And this is the problem for fans – you can’t have it both ways. It’s illogical and hypocritical to criticise your club for failing to pay the £40,000-a-week wages demanded by that midfield dynamo if you’re also going to swell with righteous indignation when asked to pay £1.50 for a cup of tea or when this season’s third away goalkeeper strip comes out.
The predicament is also made worse by the hyperpartisan antics of many supporters who would rather see their rivals burn. When Manchester United and Liverpool were both out in force protesting against their owners, we saw relatively little flow of ideas between the two, and a lot of cheap sniping back and forth from the two sets of fans. It was a wasted opportunity, and encourages more bad owners, who won’t be worried about protests if they know it will only come from their own limited catchment area.
Now, every football fan, from battle-hardened veteran of rainy days in nondescript towns experiencing ‘real football’, to the most fickle flitter between teams symbolic of ‘all that’s wrong with football nowadays’, will still agree on one thing. Hatred, for the most part, is a good thing for the sport. We’ve all felt it, for a variety of reasons, and it’s intoxicating thrill is part of the package of psychotherapist-fuel that keeps us returning to the game, no matter what. We’re all for blood, gore, and genuine black-hearted nastiness on the pitch, and even for the occasional bout of gentleman’s fisticuffs off it – but by and large, we never seem to feel that we enjoy the common ground of all being in the same boat.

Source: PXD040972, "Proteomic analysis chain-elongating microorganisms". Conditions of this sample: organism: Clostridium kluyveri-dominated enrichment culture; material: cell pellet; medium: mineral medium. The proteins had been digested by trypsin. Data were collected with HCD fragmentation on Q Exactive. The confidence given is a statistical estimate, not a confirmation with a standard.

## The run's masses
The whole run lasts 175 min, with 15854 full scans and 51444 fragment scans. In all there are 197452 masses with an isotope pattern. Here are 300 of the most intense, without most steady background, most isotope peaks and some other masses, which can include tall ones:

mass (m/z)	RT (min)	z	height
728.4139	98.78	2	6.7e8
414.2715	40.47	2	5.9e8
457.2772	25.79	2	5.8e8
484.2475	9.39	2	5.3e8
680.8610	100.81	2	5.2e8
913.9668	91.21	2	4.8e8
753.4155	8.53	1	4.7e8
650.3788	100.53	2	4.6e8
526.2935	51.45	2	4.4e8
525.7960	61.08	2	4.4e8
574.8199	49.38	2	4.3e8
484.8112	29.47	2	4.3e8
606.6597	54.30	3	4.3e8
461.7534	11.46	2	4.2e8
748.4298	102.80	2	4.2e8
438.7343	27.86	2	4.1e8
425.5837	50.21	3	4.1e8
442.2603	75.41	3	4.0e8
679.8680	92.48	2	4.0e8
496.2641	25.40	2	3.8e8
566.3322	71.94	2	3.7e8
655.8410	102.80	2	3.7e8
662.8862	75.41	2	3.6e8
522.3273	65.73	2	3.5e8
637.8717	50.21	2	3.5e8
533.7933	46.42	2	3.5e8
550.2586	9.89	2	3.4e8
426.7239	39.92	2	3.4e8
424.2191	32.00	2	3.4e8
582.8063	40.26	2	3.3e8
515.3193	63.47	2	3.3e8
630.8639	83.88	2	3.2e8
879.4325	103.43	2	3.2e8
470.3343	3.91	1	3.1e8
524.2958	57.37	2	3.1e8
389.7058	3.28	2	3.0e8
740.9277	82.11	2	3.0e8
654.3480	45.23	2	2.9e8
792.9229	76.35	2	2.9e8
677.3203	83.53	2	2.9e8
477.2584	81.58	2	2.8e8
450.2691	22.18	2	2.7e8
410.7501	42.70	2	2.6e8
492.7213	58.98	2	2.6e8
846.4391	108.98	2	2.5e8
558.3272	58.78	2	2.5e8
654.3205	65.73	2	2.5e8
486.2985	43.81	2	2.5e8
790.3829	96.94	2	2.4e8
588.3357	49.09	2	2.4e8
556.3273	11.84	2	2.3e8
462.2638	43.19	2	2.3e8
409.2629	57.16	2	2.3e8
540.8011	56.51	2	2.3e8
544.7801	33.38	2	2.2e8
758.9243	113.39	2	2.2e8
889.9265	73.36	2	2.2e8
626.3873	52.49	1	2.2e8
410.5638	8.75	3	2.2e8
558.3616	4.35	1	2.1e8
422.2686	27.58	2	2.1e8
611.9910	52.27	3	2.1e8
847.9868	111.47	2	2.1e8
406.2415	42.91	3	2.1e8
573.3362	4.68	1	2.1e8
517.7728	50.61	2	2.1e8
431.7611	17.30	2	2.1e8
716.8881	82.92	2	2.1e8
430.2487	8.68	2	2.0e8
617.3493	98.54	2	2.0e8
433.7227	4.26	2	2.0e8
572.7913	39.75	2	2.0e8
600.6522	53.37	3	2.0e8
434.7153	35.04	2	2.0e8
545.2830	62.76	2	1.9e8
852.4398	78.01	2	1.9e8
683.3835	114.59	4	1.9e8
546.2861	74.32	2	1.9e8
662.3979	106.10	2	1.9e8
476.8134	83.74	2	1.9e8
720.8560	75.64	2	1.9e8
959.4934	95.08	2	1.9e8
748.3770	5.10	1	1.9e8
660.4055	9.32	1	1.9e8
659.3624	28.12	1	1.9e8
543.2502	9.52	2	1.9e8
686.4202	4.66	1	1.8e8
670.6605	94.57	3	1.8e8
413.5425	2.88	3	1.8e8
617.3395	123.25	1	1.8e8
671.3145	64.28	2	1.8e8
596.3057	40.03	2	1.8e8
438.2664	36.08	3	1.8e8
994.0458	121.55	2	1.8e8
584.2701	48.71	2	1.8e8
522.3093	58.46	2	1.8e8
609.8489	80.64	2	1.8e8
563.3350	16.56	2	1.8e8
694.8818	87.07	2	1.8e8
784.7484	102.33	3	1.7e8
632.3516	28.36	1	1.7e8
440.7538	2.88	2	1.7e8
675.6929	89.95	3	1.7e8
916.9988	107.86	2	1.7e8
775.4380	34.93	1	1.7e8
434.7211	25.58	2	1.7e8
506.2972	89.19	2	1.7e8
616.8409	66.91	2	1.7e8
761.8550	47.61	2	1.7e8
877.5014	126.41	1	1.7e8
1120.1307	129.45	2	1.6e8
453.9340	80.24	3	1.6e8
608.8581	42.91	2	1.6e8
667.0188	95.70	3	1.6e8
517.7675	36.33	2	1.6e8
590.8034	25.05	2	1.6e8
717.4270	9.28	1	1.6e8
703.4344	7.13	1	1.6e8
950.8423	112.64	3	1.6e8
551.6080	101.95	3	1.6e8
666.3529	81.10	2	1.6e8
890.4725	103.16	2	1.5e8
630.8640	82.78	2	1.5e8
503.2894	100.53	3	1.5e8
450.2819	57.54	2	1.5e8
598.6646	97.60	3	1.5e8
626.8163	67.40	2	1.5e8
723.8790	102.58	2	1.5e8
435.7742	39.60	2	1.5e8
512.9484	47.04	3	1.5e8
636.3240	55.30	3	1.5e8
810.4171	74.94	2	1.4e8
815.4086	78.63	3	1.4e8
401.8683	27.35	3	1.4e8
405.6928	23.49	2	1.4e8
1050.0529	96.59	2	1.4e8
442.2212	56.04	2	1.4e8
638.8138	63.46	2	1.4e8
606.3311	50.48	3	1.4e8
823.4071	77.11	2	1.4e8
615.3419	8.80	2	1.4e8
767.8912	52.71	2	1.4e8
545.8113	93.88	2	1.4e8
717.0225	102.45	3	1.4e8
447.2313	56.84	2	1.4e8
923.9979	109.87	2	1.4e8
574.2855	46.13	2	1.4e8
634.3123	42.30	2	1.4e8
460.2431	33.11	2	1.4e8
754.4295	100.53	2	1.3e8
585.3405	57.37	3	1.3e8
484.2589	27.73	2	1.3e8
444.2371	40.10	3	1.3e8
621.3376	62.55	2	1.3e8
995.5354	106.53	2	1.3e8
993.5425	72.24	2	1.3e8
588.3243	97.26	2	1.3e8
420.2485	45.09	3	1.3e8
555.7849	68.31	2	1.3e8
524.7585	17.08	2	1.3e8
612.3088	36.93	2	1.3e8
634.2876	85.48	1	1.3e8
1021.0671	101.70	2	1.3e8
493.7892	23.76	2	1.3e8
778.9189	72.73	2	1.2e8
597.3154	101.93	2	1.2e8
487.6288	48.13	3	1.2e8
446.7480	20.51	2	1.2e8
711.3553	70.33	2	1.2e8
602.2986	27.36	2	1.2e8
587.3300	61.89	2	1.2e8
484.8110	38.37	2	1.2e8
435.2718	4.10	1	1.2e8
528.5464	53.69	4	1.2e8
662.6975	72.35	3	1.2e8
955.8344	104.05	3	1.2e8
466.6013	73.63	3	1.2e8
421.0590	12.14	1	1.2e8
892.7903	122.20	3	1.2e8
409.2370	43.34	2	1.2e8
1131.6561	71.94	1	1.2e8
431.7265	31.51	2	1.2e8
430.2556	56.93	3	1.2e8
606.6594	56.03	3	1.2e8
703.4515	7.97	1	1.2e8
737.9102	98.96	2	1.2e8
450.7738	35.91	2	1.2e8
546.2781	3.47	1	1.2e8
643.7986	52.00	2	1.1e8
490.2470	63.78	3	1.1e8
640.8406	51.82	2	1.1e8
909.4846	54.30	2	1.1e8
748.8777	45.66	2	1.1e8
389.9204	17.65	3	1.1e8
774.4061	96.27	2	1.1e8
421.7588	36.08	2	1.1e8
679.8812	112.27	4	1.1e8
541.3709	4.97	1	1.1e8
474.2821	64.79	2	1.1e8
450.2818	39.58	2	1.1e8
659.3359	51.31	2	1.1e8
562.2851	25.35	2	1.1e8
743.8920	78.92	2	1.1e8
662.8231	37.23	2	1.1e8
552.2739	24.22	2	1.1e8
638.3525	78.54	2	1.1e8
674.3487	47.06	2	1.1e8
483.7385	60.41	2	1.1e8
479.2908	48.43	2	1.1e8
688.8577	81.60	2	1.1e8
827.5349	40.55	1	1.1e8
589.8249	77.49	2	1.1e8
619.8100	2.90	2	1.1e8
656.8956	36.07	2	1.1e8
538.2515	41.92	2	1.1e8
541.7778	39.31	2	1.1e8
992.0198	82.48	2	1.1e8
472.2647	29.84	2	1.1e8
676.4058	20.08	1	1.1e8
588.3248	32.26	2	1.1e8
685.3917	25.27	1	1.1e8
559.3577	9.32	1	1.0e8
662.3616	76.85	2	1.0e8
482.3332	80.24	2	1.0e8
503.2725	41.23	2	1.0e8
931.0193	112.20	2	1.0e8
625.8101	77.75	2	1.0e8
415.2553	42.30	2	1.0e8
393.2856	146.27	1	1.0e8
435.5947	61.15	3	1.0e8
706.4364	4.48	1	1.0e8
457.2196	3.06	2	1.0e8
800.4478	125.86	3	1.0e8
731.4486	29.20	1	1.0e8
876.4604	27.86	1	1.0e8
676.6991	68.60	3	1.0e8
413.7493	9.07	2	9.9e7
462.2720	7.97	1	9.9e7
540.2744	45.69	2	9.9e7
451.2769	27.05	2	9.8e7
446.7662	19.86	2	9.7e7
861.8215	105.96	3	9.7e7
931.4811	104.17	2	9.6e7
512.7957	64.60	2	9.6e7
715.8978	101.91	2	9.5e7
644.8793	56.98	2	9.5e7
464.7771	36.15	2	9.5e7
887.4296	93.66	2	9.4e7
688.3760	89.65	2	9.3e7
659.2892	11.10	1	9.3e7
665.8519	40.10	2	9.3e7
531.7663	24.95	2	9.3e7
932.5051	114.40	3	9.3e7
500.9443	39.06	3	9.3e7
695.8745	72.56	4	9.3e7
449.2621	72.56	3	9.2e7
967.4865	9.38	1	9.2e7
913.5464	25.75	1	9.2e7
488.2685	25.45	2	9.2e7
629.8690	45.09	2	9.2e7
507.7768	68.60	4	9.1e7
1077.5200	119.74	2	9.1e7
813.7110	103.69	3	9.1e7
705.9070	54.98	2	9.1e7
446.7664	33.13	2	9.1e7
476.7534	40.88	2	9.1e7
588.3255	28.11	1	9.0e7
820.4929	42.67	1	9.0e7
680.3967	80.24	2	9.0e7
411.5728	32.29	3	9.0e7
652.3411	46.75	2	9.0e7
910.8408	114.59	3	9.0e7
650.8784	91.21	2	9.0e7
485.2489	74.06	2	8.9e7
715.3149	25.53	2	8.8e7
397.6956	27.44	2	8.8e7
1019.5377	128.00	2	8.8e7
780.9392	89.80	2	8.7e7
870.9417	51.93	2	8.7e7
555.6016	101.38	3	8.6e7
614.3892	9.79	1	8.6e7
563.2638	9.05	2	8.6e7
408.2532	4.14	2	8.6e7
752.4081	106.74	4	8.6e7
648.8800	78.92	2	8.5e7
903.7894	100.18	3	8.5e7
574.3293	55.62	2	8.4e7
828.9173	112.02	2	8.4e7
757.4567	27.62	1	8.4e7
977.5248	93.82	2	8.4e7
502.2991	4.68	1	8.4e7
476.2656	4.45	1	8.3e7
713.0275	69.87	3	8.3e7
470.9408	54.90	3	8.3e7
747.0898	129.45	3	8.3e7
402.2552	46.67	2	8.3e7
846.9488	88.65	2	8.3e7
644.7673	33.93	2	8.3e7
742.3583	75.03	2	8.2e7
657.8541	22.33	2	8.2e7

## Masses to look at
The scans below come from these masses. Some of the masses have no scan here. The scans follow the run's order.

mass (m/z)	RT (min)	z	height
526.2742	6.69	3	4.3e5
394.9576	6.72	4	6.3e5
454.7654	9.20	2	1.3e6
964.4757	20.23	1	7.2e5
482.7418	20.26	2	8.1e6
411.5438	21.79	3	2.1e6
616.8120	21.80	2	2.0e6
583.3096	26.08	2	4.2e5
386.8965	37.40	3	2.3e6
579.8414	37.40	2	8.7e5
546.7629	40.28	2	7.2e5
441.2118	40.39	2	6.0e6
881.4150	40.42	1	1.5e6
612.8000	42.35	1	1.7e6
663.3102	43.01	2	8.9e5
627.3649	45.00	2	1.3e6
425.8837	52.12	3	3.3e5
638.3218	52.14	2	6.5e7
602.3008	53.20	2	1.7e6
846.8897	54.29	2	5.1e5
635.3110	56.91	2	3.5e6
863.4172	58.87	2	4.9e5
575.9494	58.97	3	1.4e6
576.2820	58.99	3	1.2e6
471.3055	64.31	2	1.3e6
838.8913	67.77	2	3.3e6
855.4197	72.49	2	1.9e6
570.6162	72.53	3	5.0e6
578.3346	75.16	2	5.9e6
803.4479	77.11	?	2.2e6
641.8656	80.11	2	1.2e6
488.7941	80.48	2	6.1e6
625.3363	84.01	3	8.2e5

Alright, well, maybe not *exactly* the same boat. Entirely different boats, in fact. The point is, we’re both in the bowels doing the oar-work and being whipped by men in fancier hats. More and more football clubs are run by men who deserve our disgust, contempt, and bodily-fluids-as-projectiles. ‘Venemous hatred’ is becoming the standard emotion towards club chairmen, with increasing numbers pantomime villains like Mike Ashley and The Glazers cropping up. And then you have owners for whom the loathing reaches beyond their own fans, whether through their unfair injections of money, or just generally being mouthy and obnoxious.
We can’t, however, effectively criticise such behaviour whilst simultaneously wishing our own clubs push on to the next level. All campaigns require a war chest, and it’s size is largely determined by the number of us willing to succumb to the allures of the brand of consumerism that our megastores advocate. Clubs may not compete against each other much for customers, but they do on the pitch and the transfer market, and that means that any club who decides to bleed their fans dry will force all of their rivals to follow suit. In short, if the march towards inaccessibly-priced football is to be halted, it will require a little bit of growing up – putting our lofty ambitions to one side, and supporting each other as well as our clubs. By all means, we should hurl abuse at each other until we bleed whenever football is being played, but look at the bigger picture too – we need clubs that inspire bitter hatred just as much as we need the ones we’re devoted to.